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A conversation between two or more people where questions are asked by the interviewer to elicit facts or statements from the interviewee ( Wikipedia)

Purpose & Benefits

Interviews are important in helping to understand and capture knowledge associated with an expert’s role. Interviews are not the best method of capturing tacit knowledge or validating knowledge but they provide an important starting point to allow other techniques to be used later.


Interviews can be combined with workshops to establish need, purpose and commitment from a group of experts. Interviews are usually recorded. Audio recording is the usual method, which is then converted into a document transcript. The duration of interviews can be long (in total these can extend to several man-days duration) depending on the subject matter expert under review and the extent of knowledge to be captured.

The interview requires a considerable amount of pre-planning and works well when a bespoke set of questions are pre-determined. Basic interviews can be combined with other specialist interview techniques such as the critical decision method (CDM), popular with the US military, which focuses on non-routine incidents and the decision making processes of the experts at the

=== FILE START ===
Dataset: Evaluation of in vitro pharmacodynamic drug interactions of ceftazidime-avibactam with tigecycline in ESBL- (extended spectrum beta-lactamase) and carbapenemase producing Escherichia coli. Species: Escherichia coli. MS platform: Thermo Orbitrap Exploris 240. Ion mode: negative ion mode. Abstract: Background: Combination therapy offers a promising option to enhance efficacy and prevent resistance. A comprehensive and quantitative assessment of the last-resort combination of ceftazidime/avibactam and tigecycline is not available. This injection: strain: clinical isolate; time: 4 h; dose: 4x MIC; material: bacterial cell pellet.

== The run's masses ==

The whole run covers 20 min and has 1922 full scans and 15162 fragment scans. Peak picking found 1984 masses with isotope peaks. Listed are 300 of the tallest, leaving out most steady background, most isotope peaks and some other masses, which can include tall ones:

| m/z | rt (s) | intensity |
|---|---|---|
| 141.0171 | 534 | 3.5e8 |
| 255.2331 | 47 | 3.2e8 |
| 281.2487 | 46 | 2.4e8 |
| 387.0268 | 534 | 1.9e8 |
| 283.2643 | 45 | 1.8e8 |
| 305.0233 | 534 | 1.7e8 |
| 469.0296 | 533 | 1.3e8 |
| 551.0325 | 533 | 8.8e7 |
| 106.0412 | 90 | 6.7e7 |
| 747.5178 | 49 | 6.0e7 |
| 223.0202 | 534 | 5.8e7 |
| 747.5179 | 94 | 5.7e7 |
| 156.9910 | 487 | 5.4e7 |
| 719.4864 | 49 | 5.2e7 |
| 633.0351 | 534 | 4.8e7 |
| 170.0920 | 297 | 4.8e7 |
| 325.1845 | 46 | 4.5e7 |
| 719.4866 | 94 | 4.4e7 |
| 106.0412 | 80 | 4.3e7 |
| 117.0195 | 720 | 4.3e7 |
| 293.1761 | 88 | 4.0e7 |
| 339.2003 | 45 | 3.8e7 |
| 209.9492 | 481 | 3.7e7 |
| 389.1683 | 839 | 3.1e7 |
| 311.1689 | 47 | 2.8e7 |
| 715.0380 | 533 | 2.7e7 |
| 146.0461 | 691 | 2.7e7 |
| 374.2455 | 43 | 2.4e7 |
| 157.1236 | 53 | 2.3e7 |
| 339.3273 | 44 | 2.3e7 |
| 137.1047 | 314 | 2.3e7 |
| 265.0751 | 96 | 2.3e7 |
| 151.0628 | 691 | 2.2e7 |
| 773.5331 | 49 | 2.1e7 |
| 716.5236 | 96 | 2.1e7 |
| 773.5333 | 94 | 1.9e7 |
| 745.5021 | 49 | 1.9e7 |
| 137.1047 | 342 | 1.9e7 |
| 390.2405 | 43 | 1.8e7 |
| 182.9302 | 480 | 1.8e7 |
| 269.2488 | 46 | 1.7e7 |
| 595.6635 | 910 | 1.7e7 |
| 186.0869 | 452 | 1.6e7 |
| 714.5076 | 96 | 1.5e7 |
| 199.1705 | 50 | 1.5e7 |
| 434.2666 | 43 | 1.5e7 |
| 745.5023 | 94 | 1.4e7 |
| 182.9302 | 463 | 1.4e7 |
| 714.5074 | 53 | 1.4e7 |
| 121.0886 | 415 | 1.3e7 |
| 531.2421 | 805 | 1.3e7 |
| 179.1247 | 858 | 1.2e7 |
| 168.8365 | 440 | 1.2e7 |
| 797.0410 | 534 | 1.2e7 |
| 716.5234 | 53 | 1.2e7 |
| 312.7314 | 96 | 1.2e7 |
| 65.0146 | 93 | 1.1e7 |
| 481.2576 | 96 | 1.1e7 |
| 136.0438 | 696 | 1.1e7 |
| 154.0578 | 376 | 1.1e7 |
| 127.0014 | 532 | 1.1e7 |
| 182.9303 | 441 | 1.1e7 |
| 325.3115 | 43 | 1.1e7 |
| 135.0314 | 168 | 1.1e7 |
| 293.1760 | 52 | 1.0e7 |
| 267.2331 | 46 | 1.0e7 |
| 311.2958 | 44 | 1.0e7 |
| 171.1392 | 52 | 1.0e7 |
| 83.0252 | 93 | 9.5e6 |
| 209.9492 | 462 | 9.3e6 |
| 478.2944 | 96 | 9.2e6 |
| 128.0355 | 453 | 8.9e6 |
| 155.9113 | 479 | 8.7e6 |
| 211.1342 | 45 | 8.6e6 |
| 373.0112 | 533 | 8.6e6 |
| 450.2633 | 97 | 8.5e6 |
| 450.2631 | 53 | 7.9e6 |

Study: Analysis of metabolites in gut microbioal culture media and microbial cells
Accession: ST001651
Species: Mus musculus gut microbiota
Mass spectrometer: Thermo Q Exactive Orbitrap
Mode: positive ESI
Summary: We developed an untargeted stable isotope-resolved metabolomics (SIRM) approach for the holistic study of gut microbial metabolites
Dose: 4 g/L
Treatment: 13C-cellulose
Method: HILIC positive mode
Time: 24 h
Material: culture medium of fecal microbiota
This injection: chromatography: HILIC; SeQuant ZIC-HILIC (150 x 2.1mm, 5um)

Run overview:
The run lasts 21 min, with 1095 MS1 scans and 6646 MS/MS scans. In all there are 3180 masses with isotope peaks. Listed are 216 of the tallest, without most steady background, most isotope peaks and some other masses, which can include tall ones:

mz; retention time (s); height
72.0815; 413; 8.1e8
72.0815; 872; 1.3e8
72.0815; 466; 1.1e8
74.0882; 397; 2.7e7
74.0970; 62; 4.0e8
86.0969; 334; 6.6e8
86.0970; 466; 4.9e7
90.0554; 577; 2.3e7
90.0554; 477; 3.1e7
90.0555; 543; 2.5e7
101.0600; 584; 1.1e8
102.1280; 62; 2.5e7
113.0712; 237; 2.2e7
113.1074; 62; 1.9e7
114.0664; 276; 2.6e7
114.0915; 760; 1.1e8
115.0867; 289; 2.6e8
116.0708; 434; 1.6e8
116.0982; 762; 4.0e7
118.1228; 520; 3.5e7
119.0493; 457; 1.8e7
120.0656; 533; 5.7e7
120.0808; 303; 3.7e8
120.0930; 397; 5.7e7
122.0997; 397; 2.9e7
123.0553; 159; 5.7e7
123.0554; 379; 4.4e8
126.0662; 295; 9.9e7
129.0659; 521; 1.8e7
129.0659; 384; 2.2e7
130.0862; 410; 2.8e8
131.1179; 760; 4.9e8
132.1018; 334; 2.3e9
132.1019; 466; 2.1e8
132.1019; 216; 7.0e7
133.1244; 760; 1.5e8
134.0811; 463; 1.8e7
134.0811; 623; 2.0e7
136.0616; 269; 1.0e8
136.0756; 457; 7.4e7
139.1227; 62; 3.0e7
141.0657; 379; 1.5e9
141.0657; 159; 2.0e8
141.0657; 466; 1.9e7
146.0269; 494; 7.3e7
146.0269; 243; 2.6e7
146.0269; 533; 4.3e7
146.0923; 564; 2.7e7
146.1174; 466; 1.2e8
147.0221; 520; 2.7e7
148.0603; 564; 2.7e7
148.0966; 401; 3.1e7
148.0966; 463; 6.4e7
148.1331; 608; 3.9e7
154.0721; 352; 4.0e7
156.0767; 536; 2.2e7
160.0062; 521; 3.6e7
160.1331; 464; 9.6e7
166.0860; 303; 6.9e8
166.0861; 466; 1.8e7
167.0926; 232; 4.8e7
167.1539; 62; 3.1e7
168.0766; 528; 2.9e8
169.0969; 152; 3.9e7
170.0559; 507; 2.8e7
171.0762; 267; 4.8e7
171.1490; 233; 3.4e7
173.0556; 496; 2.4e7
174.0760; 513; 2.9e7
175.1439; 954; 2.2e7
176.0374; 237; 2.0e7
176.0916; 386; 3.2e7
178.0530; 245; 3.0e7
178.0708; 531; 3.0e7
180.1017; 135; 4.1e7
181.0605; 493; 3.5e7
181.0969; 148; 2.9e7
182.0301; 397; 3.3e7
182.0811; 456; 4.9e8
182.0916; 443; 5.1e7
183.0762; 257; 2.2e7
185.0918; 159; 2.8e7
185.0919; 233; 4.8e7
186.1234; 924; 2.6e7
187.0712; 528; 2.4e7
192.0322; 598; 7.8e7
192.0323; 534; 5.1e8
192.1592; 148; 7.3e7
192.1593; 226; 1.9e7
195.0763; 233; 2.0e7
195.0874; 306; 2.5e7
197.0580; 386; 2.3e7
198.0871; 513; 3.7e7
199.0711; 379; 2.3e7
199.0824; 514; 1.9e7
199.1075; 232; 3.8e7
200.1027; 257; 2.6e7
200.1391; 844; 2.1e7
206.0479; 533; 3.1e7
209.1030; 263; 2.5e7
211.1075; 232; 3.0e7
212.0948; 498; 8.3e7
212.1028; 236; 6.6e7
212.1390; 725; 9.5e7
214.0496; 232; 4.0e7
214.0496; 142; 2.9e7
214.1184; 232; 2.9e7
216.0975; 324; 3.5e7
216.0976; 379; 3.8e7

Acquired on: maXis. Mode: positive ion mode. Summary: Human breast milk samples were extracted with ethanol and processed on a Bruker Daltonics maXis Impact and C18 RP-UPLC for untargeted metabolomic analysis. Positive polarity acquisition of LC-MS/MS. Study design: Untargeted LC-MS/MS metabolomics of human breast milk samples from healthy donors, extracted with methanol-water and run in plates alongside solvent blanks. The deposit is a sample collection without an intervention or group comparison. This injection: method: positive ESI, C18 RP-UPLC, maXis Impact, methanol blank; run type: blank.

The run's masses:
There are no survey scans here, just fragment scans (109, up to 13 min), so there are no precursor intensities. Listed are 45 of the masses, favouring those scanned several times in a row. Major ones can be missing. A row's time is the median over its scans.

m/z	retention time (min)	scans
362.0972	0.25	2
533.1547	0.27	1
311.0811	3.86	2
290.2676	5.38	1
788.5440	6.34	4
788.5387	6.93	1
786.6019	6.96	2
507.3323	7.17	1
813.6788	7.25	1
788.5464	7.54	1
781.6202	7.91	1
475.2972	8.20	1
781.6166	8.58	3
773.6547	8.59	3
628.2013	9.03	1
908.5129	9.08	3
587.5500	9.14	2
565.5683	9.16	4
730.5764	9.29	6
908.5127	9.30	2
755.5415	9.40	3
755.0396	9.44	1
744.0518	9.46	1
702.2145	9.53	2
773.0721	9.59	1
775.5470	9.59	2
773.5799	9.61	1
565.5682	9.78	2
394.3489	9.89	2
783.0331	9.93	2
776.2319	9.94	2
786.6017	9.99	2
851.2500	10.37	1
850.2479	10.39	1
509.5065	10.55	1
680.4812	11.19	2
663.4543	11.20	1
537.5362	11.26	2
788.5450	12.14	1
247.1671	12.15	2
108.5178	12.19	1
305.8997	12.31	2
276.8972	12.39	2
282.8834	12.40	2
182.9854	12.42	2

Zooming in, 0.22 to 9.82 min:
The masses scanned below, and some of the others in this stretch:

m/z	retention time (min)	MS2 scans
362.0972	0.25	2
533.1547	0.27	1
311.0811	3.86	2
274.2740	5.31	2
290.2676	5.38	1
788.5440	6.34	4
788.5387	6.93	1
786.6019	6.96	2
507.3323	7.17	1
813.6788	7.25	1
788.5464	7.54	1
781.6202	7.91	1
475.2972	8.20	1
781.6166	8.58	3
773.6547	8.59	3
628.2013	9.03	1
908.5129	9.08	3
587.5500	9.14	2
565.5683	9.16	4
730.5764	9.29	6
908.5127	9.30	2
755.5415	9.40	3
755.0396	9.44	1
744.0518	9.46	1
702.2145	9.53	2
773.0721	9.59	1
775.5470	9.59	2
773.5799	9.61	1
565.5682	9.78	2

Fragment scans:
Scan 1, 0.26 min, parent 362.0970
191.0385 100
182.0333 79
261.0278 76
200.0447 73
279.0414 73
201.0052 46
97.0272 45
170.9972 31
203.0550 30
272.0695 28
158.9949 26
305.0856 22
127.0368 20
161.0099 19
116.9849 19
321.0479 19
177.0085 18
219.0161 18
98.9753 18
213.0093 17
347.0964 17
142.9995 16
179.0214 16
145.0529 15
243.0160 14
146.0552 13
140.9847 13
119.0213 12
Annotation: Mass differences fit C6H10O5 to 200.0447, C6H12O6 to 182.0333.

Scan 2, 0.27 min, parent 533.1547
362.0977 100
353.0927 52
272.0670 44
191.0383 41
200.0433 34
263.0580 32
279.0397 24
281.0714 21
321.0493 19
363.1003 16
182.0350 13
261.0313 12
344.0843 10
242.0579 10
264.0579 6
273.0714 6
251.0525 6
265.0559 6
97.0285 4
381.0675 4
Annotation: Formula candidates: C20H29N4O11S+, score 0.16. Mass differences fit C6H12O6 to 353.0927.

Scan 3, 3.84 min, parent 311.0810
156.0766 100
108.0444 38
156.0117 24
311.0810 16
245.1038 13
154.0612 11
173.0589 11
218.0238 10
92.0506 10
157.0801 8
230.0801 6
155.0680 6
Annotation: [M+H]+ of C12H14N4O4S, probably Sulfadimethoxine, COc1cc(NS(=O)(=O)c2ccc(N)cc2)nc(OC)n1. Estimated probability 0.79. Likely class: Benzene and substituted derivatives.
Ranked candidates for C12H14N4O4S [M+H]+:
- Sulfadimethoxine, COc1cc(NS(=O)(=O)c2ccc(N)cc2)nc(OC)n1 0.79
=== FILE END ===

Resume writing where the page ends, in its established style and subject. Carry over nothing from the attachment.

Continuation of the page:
There are three main types of interview technique:

  • Unstructured interviews have an outline agenda but no pre-defined questions or structure;
  • Semi-structured interviews (the most commonly used) have a structured agenda with the flexibility to ask additional questions following an answer;
  • Structured interviews; these allow no flexibility; all questions are established in advance.

Implementation Guide

See knowledge elicitation interview for details on the technique implementation.

Success Factors

Common Pitfalls

Related articles

Exit interview


After action review

Action review